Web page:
The Stinging Netil, a beautifully anarchic art fair, ten years on from the day that led to Cultivate…

Ten years on, the seeds that germinated, the thing that led, later in the year, to Cultivate. The Stinging Netil happened here in Hackney on this very weekend ten years ago, I just wrote a piece and dug out a whole load of photos and put them up on our sister Organ website

We really can’t let the events of ten years ago pass without marking it is some kind of way for ten years ago this very weekend the Stinging Netil happened.  The Stinging Netil was essentially an art fair, an artist-led art fair, a slightly anarchic, beautifully chaotic art fair that we put on over here in East London ten years ago this weekend. A whole day of art, bands, artists, people, community and more. Back then you could still get away with making things like the Stinging Netil happen here in Hackney. and this particular event happened one Sunday exactly ten years ago this very weekend in a car park by Netil House, just off London Fields and Broadway Market here in E8.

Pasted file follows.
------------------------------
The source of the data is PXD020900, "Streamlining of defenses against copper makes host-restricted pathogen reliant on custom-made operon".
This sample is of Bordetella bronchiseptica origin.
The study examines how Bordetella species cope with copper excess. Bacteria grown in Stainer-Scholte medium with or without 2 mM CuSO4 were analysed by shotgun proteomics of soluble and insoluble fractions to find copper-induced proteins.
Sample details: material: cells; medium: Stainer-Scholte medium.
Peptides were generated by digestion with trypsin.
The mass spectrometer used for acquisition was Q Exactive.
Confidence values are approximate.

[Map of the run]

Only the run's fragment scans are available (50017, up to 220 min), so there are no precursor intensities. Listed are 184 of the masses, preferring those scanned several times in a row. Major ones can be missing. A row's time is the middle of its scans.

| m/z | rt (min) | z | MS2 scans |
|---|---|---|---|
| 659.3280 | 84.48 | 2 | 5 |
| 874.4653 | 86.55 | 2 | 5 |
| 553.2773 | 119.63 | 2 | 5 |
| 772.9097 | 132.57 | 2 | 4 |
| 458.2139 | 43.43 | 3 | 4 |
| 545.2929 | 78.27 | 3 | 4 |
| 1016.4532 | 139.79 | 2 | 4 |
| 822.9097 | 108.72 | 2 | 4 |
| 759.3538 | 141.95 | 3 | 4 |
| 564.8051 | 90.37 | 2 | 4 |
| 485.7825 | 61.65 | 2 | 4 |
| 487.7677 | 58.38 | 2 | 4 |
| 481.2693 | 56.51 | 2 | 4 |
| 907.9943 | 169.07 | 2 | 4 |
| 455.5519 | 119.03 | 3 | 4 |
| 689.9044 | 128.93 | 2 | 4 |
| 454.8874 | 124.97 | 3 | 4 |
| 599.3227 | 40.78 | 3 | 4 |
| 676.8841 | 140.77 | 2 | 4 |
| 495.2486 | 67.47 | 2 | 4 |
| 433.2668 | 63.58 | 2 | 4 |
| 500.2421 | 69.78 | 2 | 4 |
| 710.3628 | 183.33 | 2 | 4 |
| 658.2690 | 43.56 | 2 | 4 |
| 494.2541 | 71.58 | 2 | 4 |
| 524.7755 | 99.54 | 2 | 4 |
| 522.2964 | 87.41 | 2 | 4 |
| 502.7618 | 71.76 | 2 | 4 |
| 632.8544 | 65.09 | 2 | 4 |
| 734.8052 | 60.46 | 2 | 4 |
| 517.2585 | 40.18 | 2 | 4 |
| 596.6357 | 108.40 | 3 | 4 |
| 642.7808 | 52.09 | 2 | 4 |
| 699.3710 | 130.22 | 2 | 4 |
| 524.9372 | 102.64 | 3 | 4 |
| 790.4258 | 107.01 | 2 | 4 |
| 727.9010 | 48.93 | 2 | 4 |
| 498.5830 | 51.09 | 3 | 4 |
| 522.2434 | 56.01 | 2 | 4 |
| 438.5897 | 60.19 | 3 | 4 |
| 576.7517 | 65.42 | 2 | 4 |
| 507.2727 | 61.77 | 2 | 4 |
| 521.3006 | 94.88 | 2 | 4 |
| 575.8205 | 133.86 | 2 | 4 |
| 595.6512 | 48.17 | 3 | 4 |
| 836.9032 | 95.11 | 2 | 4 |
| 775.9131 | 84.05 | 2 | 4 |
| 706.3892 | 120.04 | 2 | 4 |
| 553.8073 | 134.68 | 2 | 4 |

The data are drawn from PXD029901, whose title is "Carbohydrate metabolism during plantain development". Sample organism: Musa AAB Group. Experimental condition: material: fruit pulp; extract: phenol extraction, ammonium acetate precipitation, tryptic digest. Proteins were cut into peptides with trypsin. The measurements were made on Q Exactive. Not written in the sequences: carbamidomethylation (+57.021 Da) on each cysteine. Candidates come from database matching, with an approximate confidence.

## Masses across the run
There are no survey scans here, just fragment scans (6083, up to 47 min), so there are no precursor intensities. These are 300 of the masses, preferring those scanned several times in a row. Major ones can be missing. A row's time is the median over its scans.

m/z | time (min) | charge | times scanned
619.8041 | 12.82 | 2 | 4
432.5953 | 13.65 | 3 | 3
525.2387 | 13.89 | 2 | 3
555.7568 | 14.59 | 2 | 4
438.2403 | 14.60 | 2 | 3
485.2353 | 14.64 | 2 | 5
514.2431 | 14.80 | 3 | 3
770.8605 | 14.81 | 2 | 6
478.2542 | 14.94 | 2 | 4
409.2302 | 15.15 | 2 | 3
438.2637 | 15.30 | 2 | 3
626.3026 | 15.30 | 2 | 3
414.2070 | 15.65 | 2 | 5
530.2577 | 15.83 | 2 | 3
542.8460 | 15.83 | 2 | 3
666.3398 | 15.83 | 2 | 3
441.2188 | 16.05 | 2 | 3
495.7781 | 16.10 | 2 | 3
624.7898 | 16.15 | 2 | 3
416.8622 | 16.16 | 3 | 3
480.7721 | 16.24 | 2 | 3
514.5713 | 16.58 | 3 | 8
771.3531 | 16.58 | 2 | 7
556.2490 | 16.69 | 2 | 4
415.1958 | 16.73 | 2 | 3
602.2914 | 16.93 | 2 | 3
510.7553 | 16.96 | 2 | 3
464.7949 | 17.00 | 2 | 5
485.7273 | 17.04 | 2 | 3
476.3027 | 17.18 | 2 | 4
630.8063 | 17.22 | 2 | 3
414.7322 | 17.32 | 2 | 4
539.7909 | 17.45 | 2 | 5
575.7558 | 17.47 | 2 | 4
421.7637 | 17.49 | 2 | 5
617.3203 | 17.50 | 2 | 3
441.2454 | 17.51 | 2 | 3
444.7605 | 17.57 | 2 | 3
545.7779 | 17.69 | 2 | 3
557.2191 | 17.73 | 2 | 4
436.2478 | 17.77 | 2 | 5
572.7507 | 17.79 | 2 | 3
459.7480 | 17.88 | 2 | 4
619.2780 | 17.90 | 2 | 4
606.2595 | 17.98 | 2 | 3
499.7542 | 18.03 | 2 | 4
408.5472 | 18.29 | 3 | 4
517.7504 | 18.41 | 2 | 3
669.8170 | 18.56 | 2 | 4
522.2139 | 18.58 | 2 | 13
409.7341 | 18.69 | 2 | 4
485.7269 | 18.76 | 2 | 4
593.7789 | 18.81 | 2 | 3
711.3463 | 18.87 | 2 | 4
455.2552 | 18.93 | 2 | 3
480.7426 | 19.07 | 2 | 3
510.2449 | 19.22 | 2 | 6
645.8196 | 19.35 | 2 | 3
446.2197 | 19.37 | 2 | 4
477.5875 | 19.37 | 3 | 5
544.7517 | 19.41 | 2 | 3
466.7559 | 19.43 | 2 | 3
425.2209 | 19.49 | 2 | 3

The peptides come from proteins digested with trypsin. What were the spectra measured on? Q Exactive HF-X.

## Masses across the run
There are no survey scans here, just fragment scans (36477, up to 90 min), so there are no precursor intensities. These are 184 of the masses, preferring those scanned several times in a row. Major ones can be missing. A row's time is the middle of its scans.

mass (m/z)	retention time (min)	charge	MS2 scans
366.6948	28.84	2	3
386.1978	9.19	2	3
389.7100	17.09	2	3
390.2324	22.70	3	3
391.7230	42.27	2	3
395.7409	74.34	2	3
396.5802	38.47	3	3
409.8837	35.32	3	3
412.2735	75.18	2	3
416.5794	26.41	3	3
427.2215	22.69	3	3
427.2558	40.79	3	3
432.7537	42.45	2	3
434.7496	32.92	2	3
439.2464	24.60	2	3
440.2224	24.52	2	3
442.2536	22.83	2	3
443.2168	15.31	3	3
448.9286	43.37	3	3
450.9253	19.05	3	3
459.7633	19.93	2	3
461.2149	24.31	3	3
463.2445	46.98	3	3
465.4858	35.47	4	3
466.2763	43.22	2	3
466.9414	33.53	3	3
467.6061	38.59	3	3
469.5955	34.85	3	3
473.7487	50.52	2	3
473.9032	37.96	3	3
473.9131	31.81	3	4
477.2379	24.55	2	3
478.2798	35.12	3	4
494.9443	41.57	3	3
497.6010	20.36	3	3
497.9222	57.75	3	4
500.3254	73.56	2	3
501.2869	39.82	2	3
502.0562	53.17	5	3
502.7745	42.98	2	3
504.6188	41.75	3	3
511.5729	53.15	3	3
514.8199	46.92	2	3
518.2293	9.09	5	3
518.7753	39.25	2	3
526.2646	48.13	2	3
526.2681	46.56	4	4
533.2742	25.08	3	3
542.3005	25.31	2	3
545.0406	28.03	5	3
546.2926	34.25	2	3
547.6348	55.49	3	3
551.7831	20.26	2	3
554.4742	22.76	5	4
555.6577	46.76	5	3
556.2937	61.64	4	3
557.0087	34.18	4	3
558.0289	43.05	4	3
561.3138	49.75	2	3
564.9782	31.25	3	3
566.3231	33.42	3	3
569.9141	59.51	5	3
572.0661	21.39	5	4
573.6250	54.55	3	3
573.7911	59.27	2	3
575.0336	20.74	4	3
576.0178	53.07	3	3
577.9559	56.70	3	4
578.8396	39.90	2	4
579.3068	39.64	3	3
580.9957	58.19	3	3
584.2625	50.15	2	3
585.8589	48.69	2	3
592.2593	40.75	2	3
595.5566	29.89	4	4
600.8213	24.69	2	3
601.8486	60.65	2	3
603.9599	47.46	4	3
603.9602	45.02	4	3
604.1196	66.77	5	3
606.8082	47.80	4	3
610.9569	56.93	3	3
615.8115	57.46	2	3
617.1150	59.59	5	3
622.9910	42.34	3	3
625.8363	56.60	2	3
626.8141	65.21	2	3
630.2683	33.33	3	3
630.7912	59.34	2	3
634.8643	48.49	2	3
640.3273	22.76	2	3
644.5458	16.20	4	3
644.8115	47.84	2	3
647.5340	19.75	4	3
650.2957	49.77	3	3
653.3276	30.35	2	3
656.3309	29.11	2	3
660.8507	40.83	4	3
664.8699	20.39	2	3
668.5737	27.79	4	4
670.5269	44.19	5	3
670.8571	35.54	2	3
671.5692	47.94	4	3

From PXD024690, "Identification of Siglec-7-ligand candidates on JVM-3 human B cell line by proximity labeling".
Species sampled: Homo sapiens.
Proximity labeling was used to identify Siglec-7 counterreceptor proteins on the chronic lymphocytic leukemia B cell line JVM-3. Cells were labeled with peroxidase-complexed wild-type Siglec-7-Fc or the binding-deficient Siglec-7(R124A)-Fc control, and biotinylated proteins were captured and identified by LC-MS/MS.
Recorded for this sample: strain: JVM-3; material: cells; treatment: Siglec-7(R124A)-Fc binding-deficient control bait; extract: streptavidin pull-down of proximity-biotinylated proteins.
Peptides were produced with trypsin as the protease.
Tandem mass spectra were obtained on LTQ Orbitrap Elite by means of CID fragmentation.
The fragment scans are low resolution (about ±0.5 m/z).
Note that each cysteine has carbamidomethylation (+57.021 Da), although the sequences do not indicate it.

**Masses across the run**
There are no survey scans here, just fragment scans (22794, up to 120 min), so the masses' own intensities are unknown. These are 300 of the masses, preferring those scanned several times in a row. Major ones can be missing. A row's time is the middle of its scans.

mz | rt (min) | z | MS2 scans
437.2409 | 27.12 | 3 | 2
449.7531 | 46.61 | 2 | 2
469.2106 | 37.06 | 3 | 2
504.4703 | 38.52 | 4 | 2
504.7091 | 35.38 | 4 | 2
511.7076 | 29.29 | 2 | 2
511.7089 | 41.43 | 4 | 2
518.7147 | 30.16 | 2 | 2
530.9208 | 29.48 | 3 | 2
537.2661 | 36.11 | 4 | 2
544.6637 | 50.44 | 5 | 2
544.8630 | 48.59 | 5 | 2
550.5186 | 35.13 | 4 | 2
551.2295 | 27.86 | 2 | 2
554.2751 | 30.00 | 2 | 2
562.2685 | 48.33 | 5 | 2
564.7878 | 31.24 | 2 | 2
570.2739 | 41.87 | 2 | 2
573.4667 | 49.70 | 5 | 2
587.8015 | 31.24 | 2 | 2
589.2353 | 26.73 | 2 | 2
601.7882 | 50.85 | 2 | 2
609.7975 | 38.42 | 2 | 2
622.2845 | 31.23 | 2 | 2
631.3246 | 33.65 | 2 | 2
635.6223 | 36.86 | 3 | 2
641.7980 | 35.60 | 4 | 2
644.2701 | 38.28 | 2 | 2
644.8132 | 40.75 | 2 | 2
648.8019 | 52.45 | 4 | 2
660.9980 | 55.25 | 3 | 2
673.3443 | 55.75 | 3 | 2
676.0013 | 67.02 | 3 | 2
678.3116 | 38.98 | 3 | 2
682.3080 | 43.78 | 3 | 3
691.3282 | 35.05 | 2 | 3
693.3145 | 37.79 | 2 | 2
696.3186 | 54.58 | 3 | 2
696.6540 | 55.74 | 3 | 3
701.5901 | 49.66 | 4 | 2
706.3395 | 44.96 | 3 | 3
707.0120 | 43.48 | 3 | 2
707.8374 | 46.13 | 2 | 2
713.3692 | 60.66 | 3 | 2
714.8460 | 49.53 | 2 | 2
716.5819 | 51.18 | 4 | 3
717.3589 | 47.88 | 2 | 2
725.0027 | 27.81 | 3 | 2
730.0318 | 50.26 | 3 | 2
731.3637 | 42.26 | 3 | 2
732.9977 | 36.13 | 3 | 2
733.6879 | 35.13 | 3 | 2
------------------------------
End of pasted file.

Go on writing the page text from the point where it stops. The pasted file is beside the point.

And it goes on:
A regular market took place on Saturdays in the car park of Netil House back then, second hand book sellers, old clothes, junk stalls, food stalls, cheap veg, it was brilliant actually, there was a great family who brought their Indian food to sell every week. There was a very friendly bike repair place run by a whole load of local Rasta guys who never stopped smiling (they got gentrified out of the yard not long afterwards), there was a great big double decker bus parked in there that summer, it kind of hinted at days of free festivals and the days before the coffee, designer beer, designer beards and designer labels that you find at the way way less friendly way more “exclusive” Netil Market these days. Nothing much happened in the car park on Sundays back then and we knew all those proper old school market stalls were in storage after the Saturday market doing nothing, the Netil House people were still approachable in those days (we occasionally did arts stalls there on Saturdays), they didn’t look down at you like you were shit on their hipster shoes back in those days, it was a very different place, much friendlier times and we were based just over the road (we still are, we don’t often go to the market now) so we hired the whole thing.